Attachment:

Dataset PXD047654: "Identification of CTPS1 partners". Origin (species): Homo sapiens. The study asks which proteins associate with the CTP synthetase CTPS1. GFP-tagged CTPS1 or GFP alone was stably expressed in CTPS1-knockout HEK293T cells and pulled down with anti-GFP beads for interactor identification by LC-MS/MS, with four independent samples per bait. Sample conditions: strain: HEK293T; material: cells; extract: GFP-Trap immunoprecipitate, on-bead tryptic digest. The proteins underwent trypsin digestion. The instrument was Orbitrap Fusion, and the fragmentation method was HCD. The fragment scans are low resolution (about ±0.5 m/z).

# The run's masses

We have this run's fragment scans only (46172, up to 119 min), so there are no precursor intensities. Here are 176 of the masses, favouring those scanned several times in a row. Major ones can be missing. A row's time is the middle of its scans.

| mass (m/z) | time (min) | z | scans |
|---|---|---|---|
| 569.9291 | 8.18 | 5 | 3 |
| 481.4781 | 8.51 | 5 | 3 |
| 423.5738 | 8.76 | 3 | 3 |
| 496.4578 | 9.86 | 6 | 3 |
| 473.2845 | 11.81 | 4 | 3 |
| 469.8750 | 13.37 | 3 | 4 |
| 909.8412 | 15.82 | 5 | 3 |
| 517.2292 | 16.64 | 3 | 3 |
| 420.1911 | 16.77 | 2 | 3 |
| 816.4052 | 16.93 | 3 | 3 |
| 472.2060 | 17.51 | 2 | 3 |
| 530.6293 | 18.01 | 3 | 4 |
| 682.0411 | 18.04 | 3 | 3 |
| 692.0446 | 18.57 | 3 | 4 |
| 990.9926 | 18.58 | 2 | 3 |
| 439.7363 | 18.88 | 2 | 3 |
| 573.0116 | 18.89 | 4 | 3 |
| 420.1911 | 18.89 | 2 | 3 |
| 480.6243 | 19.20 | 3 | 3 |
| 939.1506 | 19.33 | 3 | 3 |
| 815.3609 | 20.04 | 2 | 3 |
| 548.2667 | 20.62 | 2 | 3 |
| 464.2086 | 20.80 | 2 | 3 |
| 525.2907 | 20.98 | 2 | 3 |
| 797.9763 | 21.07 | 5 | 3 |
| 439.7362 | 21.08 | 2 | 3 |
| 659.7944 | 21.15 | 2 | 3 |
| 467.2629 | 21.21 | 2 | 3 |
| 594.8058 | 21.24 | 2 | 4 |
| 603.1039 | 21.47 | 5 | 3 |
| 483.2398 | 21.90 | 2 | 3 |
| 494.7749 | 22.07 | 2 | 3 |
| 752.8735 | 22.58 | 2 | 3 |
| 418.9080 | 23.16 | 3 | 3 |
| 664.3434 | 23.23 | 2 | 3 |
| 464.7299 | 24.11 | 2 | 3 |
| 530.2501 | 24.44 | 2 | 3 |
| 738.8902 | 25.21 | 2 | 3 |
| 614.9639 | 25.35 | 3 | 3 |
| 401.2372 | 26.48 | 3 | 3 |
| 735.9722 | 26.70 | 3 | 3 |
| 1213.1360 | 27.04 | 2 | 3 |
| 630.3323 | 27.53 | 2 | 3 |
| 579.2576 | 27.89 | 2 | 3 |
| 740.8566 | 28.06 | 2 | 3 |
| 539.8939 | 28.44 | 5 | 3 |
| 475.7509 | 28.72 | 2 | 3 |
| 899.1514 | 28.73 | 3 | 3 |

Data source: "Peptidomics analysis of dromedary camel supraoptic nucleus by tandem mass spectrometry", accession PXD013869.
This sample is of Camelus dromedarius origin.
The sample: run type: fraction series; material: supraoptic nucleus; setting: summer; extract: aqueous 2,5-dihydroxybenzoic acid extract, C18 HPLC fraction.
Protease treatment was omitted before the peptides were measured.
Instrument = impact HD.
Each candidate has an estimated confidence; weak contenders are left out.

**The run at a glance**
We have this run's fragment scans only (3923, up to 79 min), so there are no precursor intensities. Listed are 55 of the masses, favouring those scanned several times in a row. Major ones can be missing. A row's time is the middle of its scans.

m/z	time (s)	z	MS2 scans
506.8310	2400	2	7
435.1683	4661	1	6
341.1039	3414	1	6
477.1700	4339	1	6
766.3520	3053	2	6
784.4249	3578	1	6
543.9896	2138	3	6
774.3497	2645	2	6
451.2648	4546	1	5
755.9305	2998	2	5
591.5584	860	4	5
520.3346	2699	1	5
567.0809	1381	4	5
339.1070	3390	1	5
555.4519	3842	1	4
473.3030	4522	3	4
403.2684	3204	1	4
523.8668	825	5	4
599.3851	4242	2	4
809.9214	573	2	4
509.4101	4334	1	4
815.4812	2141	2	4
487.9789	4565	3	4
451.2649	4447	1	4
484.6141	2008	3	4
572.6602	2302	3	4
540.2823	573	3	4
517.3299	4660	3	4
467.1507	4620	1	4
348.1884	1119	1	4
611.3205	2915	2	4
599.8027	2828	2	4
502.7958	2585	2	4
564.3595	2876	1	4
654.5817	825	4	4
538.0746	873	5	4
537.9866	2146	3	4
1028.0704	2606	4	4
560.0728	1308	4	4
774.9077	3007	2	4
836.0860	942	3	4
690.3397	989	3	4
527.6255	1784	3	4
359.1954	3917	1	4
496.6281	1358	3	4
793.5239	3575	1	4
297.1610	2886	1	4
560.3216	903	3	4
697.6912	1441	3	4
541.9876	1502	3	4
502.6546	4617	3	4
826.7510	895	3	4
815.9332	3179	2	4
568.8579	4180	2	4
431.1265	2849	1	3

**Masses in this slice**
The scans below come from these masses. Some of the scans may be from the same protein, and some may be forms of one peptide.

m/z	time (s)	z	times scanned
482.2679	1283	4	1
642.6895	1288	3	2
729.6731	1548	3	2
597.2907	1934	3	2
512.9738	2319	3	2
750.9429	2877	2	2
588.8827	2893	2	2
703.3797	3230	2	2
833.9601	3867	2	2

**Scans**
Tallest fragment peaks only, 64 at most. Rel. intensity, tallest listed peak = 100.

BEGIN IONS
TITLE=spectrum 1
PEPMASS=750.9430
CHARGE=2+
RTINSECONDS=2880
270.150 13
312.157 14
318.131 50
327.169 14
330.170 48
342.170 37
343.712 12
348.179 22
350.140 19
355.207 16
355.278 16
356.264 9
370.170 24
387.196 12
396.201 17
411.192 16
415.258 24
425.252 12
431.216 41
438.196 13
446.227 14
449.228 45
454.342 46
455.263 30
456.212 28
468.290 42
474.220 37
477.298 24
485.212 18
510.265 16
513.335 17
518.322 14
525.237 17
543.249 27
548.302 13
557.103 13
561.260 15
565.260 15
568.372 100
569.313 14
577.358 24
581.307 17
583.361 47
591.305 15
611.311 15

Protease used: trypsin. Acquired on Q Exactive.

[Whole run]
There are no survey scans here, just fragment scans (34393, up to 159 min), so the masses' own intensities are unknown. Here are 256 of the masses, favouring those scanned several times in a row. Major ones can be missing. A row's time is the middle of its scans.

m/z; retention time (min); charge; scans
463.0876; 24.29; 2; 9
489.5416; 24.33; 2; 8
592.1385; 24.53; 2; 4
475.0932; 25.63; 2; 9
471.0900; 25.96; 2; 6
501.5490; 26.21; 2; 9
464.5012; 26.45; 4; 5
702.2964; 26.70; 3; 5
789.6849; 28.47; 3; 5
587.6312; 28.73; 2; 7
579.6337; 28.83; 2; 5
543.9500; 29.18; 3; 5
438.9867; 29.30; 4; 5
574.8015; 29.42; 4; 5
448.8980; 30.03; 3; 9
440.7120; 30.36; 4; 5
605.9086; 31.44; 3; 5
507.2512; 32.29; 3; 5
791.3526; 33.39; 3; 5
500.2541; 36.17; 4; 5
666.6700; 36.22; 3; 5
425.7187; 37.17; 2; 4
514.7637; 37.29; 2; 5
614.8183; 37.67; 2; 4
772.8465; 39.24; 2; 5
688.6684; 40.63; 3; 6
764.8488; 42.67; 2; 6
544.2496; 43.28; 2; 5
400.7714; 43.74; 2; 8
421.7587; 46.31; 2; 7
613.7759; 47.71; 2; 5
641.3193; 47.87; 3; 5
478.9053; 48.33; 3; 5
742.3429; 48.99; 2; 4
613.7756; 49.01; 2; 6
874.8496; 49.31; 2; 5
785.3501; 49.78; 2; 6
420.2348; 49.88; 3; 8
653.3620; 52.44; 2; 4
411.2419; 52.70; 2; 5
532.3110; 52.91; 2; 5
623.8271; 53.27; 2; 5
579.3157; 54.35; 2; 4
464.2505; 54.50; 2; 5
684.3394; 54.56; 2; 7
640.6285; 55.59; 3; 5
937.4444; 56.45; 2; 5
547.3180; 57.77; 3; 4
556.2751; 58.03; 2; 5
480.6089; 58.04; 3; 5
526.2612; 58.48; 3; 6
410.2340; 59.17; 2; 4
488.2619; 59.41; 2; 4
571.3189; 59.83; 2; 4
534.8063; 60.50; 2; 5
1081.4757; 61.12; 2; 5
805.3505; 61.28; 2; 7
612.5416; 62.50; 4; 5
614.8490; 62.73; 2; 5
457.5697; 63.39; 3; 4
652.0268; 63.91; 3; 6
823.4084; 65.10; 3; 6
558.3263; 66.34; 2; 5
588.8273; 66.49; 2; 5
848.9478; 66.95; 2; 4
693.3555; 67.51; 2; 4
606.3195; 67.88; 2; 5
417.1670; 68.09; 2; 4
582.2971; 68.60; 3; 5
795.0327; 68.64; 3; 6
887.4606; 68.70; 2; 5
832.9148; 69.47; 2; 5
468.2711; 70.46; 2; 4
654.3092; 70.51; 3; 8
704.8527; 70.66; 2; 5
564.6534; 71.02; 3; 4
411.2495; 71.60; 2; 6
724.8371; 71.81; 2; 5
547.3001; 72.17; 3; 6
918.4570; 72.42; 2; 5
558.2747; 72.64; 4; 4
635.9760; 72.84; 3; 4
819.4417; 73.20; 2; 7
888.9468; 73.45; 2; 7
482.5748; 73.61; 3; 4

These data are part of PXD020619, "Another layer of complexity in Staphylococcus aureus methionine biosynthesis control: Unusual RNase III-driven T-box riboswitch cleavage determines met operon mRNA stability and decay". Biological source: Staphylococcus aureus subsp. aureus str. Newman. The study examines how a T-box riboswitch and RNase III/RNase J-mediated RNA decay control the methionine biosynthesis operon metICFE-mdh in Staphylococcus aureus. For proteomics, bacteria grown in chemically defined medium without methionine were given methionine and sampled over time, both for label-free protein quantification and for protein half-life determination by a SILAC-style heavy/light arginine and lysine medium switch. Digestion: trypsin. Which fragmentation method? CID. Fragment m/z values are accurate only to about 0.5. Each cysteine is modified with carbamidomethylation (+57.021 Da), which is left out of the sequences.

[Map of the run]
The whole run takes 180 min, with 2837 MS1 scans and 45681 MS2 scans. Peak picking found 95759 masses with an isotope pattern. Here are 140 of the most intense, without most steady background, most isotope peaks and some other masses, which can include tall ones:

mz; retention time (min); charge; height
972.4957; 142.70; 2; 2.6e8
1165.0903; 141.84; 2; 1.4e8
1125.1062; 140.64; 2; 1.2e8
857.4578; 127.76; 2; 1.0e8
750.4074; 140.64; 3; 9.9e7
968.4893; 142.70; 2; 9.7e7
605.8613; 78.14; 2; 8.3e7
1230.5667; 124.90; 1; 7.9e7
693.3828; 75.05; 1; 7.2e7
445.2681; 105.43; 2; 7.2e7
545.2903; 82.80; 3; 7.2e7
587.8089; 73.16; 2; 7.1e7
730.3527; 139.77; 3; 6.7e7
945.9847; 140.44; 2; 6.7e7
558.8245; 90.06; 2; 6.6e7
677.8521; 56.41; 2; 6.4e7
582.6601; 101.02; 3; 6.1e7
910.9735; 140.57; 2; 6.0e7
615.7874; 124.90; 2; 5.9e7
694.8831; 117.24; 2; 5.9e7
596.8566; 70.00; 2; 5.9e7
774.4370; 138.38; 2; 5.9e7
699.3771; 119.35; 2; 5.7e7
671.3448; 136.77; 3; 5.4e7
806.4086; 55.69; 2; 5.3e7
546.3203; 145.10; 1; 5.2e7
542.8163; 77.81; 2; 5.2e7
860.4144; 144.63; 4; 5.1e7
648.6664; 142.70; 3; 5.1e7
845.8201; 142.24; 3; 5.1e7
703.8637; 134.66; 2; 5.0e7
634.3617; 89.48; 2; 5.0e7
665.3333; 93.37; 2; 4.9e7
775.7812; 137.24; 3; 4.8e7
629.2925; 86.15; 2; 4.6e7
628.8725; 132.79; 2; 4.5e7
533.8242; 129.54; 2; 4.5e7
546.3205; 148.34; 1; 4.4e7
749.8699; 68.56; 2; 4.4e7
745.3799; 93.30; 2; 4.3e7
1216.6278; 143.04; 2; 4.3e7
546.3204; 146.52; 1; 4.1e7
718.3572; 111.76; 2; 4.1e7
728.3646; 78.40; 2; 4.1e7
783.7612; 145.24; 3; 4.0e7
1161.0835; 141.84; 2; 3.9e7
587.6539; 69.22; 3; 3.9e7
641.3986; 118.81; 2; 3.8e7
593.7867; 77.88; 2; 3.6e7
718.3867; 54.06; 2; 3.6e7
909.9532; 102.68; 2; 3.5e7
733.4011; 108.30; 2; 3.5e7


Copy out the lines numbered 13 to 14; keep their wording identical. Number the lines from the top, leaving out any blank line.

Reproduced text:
| 517.2292 | 16.64 | 3 | 3 |
| 420.1911 | 16.77 | 2 | 3 |